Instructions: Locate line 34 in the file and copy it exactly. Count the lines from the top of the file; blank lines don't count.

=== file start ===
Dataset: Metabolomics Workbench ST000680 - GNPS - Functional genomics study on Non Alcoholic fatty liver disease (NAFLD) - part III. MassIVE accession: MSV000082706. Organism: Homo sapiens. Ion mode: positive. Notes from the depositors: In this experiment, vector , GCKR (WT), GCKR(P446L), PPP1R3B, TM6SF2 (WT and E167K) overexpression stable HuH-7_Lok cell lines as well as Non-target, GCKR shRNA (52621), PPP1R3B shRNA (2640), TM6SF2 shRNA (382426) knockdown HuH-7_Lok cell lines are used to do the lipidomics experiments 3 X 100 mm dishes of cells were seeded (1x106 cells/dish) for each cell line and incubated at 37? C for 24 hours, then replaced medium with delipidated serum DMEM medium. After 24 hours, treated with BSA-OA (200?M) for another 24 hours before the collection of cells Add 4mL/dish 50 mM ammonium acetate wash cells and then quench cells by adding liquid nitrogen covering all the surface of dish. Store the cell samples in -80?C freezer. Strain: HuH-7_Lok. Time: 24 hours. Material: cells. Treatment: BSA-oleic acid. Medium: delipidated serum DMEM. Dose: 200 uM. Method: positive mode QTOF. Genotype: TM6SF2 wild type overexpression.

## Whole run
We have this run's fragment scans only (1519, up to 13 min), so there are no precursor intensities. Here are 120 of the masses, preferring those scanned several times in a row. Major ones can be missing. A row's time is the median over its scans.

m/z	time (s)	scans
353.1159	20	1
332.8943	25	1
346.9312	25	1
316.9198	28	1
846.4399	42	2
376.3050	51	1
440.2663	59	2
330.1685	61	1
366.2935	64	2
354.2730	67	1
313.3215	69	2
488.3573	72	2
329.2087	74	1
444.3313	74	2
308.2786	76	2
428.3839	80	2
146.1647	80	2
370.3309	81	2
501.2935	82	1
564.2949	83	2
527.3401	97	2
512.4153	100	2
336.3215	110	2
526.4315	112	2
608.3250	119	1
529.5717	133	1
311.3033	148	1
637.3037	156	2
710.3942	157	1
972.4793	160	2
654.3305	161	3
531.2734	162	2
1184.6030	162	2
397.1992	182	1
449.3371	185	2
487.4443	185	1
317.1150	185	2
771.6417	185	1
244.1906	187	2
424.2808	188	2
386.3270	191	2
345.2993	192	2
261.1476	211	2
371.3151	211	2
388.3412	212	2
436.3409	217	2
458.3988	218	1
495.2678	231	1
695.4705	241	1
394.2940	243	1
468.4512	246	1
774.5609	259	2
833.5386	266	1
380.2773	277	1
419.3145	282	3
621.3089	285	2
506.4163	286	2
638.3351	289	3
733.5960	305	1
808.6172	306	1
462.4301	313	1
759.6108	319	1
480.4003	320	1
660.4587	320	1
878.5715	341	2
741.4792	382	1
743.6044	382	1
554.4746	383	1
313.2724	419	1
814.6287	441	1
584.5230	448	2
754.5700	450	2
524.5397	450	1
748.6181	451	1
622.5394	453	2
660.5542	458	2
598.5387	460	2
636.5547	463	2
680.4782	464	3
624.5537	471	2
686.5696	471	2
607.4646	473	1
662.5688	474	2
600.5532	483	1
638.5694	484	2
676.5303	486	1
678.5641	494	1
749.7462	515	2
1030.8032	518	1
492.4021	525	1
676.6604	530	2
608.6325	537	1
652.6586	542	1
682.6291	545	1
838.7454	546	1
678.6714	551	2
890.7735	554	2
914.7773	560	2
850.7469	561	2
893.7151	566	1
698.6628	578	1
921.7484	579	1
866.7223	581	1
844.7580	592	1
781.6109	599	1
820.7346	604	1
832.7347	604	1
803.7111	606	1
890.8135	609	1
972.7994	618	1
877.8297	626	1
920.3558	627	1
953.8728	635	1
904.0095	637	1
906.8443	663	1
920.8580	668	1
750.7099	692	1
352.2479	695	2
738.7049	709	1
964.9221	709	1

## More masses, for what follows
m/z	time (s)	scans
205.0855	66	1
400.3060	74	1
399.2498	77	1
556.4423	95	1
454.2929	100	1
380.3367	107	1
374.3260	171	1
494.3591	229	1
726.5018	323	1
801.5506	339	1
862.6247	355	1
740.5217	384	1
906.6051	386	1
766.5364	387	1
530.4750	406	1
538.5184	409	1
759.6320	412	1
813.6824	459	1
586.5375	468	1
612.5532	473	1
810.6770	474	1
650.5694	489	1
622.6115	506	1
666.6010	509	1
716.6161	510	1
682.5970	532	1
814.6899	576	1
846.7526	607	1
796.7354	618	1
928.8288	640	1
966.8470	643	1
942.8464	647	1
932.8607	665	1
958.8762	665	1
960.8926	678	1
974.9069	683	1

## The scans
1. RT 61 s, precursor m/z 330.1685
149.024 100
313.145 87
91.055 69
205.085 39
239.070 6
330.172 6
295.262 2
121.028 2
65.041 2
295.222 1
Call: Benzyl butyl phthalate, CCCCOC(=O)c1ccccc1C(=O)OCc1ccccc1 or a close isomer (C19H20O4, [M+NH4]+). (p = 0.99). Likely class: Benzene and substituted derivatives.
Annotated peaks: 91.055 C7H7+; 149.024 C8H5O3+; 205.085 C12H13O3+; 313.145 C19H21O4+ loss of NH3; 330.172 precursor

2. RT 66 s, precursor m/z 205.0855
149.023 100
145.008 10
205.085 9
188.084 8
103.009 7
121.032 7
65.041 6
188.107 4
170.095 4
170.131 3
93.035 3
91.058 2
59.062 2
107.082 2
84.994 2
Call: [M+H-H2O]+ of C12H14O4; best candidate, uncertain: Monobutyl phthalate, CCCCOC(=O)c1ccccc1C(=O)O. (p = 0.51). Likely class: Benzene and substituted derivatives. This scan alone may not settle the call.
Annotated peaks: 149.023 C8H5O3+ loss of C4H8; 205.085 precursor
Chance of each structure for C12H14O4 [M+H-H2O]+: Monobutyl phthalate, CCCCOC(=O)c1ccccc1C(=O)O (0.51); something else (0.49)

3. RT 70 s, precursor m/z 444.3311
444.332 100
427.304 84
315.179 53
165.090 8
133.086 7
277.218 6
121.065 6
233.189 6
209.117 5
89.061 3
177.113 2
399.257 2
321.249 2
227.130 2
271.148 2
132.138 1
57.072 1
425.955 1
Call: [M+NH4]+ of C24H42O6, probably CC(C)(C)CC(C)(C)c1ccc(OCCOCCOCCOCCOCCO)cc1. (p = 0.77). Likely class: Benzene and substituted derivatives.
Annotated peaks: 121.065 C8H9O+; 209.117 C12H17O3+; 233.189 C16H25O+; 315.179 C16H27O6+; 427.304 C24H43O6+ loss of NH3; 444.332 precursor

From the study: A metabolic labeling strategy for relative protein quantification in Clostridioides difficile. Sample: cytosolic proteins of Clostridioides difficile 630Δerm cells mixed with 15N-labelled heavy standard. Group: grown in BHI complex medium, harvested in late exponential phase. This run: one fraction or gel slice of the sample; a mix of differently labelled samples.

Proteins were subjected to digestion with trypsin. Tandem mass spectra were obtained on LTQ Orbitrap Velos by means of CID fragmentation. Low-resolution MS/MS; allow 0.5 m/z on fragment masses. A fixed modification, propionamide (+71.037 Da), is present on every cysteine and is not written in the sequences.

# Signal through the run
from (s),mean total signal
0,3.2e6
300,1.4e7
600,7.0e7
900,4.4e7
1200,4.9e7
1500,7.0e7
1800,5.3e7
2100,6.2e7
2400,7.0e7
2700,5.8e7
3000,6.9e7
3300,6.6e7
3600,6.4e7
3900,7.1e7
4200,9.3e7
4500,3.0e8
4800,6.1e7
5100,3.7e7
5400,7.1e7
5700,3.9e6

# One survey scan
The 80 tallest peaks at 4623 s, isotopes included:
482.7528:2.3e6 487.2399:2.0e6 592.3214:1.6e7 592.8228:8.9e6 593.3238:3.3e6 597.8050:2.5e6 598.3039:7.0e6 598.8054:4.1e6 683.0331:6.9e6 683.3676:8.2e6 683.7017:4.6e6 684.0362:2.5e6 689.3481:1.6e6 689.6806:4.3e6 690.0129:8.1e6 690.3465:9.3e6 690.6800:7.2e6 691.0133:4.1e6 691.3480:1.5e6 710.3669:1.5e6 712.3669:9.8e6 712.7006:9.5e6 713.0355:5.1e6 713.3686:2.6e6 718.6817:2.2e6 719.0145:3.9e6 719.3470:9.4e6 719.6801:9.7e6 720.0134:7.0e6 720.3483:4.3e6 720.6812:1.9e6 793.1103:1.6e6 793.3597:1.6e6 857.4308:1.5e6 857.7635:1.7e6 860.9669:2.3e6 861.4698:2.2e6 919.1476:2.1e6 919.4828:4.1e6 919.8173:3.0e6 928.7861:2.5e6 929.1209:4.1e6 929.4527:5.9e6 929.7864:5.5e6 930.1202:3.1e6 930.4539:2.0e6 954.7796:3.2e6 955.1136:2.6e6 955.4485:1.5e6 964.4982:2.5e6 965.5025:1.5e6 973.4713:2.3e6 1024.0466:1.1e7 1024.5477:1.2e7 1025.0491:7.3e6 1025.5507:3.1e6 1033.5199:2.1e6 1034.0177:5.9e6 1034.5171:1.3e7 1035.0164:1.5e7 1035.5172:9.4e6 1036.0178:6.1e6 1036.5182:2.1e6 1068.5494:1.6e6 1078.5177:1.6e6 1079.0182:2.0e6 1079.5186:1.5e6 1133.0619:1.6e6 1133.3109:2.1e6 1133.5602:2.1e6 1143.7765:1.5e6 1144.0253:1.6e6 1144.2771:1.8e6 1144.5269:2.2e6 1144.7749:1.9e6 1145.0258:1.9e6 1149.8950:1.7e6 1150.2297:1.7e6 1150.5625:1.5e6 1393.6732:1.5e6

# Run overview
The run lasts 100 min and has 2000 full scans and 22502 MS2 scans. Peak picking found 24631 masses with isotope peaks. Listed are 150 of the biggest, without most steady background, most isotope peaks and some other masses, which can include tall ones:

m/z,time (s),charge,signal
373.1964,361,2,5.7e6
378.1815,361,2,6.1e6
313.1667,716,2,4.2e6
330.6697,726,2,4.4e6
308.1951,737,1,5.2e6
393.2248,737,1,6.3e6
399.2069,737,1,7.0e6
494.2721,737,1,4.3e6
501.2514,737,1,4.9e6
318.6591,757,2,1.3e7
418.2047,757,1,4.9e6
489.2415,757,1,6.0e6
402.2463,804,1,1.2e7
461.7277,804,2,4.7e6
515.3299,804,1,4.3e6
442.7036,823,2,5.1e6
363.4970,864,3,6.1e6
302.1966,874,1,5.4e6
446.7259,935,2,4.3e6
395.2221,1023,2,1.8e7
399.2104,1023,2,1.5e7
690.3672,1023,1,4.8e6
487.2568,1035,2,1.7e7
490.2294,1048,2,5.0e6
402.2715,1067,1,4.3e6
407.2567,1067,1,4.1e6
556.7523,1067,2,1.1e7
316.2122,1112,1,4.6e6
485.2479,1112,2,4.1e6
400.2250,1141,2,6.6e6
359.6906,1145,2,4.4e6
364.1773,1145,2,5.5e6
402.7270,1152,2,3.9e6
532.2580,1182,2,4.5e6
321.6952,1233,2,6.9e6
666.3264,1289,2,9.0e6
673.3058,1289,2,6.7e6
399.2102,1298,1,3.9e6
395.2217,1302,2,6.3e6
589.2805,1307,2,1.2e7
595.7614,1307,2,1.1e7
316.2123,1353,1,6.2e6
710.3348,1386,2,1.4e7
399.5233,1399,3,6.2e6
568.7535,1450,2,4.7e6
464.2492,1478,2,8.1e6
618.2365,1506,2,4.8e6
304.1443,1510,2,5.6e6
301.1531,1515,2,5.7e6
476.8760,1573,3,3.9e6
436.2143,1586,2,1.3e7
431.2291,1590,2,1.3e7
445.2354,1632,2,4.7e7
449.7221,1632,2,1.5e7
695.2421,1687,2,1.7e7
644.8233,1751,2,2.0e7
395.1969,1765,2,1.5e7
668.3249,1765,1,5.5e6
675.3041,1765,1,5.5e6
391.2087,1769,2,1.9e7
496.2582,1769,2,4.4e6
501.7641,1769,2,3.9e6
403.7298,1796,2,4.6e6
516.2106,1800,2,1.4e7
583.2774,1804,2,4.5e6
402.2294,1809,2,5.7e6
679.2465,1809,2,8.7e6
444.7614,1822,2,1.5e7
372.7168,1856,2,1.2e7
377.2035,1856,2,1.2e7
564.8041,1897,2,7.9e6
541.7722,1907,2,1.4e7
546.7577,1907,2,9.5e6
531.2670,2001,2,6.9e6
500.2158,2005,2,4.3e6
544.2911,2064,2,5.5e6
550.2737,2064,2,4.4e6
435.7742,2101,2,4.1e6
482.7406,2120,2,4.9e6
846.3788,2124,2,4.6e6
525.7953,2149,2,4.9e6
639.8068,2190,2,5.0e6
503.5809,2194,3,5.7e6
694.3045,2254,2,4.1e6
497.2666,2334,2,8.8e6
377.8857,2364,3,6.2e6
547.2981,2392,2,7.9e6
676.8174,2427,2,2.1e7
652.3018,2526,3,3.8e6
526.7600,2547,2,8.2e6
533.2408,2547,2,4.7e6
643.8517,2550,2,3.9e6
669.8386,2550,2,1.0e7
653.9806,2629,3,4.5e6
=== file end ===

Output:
972.4793	160	2